According to, Fordyce spots are “pale red, yellow-white or skin-colored bumps or spots that appear on the shaft of the penis, the labia, scrotum, or the vermilion border of the lips of a person’s face.” They usually are about 1mm to 3mm in size, and they occur when one has a sebaceous gland that lacks a hair follicle.

Besides being on your vermilion border, they also tend to affect the buccal mucosa -“the inner lining of the cheeks and lips” [].

This is according to, which states that Fordyce granules “common sites of occurrence are the buccal mucosa (often bilateral), the upper lip vermilion, and the mandibular retromolar pad and tonsillar areas.”

Fordyce spots affect male and female, and they are not associated with any illness, disease, or infections. They are painless, harmless and they are not a sign of STI (sexually transmitted infection) or cancer.  Fordyce granules tend to be bigger and more visible when someone grows older.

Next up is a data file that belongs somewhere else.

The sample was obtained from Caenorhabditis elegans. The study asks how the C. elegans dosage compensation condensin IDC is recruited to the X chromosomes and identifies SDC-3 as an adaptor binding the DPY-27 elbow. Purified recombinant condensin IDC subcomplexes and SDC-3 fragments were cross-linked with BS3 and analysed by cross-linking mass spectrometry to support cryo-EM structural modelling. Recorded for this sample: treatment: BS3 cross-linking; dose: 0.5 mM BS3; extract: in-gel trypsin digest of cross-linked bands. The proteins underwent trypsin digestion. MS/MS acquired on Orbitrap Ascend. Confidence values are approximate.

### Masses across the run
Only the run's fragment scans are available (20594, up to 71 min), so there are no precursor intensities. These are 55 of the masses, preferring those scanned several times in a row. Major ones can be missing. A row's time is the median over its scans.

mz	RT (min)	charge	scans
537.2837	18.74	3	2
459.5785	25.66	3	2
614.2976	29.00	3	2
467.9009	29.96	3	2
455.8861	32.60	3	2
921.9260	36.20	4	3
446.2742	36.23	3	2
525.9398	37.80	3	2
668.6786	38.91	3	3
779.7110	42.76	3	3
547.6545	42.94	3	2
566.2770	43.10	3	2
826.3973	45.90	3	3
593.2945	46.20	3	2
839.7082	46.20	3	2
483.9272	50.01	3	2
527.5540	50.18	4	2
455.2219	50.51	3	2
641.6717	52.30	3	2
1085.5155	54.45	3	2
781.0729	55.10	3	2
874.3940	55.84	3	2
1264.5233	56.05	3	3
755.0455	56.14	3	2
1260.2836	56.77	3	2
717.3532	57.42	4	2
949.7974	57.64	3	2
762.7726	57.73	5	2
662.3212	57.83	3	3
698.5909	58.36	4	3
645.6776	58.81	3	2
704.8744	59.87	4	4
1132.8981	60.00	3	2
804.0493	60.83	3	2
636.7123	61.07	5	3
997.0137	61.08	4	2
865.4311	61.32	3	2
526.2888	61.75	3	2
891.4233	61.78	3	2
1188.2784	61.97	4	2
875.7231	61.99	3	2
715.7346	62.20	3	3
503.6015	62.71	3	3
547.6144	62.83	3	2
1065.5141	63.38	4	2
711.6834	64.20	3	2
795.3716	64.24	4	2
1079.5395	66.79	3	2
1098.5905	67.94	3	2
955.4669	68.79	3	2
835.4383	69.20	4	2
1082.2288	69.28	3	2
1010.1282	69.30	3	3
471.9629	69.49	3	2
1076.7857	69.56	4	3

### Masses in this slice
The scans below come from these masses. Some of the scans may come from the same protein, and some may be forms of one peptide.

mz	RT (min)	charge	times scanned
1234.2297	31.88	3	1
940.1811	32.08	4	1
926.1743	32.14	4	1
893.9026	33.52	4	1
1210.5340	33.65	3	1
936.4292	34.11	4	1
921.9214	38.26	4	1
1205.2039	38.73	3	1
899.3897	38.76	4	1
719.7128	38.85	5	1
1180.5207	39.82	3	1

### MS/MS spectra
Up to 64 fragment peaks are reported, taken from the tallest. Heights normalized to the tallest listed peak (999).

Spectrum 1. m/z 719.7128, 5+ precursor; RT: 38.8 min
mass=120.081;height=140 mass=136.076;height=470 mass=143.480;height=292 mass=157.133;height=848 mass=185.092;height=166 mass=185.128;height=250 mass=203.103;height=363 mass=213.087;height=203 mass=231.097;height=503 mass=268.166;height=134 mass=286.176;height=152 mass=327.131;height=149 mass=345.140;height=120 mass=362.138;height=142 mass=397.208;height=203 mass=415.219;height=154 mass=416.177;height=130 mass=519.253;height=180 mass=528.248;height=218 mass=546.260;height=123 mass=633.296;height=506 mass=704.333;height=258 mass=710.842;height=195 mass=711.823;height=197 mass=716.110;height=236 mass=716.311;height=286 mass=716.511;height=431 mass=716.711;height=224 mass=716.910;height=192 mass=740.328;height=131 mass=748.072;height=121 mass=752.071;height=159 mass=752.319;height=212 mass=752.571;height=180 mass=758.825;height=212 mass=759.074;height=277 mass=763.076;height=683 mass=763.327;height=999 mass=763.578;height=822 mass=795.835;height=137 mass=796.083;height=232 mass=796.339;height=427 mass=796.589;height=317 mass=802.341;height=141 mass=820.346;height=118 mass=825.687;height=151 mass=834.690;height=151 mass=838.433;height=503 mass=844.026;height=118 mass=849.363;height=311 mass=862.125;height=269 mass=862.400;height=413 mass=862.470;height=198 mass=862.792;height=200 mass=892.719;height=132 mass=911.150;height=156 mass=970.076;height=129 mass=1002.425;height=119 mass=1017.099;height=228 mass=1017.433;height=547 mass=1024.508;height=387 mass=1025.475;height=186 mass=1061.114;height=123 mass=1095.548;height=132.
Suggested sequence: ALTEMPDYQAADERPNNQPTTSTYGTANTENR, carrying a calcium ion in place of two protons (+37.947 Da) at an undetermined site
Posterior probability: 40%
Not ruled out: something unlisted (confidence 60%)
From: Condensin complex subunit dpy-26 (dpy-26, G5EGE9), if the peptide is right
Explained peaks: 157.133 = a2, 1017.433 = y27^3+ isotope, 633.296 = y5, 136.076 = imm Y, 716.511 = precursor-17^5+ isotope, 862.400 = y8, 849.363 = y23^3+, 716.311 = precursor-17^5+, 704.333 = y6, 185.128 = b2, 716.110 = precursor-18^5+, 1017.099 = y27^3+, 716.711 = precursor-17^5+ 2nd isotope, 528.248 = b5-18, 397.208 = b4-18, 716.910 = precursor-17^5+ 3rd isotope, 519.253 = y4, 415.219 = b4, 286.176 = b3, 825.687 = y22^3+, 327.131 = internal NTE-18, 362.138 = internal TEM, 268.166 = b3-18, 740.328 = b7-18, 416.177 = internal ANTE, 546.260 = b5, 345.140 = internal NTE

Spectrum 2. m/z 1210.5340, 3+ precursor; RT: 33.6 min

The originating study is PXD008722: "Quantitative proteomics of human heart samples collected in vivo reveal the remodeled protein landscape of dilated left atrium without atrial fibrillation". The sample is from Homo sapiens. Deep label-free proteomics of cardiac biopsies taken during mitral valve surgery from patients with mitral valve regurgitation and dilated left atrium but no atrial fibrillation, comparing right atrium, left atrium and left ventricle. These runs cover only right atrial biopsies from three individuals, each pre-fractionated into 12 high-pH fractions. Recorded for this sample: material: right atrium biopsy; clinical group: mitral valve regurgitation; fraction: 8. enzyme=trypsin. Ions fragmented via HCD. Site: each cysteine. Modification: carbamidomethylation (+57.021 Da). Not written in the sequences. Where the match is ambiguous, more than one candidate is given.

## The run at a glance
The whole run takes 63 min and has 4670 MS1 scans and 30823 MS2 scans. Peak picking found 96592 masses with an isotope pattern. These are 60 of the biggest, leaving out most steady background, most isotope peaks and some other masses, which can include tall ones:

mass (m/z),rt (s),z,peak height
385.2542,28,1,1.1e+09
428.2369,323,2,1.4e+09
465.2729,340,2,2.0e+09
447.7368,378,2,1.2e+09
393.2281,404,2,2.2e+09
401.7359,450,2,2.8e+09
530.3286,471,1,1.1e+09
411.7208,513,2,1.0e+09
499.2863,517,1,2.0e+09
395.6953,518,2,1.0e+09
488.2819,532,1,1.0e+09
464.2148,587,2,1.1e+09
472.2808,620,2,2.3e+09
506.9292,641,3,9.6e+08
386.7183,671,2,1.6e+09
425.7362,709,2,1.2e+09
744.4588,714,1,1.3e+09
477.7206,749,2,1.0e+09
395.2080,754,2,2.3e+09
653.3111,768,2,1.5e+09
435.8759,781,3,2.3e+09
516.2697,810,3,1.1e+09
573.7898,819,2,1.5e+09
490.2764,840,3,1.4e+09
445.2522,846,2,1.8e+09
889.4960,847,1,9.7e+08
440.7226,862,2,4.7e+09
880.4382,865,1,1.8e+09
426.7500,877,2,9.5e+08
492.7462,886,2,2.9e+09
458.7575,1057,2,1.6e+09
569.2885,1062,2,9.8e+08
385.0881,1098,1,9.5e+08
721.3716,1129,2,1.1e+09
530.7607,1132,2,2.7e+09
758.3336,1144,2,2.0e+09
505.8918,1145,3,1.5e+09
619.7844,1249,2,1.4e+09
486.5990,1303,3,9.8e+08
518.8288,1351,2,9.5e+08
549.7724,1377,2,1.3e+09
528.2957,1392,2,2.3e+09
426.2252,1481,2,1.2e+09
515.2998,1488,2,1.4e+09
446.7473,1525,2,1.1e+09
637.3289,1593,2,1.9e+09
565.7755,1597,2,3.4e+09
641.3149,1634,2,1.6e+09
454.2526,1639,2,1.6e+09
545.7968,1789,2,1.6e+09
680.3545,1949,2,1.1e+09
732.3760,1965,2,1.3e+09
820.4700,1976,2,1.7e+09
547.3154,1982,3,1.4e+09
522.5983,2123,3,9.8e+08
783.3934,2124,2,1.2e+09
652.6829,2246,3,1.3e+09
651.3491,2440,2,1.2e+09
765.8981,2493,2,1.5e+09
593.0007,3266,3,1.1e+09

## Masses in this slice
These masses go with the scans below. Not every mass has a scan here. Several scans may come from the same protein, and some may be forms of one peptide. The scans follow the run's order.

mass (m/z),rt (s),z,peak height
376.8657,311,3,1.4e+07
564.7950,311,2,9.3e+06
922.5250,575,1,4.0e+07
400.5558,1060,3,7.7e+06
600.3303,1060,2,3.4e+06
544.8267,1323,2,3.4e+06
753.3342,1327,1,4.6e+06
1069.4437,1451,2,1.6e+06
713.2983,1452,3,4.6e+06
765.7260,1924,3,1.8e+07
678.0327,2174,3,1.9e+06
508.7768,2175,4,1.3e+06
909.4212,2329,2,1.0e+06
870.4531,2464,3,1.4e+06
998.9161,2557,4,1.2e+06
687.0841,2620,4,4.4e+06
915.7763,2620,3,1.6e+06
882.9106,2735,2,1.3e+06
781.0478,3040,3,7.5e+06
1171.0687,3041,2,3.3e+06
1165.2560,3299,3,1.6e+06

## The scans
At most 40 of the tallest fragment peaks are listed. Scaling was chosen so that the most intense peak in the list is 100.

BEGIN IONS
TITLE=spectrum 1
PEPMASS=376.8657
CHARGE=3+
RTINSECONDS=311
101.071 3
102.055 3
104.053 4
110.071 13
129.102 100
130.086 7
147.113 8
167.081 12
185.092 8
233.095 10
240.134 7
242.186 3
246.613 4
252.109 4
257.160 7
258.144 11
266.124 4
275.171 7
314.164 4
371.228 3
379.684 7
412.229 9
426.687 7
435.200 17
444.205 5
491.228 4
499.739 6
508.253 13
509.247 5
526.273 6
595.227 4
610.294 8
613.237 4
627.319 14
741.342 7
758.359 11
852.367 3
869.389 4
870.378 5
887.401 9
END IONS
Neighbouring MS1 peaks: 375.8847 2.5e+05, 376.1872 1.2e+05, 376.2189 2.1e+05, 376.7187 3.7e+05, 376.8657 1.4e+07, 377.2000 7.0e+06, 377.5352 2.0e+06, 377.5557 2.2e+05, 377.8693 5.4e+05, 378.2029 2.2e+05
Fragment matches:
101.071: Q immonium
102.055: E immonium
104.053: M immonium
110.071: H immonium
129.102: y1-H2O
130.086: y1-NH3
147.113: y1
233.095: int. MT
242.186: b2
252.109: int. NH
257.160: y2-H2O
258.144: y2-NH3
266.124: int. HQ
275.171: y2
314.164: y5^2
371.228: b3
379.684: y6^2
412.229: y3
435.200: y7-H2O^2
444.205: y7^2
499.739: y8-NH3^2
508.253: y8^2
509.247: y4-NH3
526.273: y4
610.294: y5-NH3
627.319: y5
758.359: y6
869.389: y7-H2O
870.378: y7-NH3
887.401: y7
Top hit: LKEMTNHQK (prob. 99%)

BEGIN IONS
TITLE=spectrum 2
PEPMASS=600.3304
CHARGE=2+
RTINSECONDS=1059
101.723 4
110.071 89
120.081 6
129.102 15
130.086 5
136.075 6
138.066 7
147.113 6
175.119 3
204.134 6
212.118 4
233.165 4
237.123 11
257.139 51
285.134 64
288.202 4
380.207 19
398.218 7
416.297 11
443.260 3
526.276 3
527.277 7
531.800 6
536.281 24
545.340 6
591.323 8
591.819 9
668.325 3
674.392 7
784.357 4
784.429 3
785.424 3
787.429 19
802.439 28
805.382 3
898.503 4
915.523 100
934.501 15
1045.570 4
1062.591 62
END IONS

Treatment: Treatment is generally discouraged. However, if you want to treat these spots, the common treatments are electrodesiccation, use of pulsed dye lasers, and micro-punch technique.  Chemical peels and anti-sebum ointment or creams can also be of some help.


The other possible reason can be Human papillomavirus (HPV) infection. This infection is caused by about 200 different HPV strains, some of which have been linked to cancer of cervix, vagina, vulva, anus, and penis as well as oropharyngeal and mouth cancers.

HPV is an STD that is “transmitted through intimate skin-to-skin contact. You can get HPV by having vaginal, anal, or oral sex with someone who has the virus” [].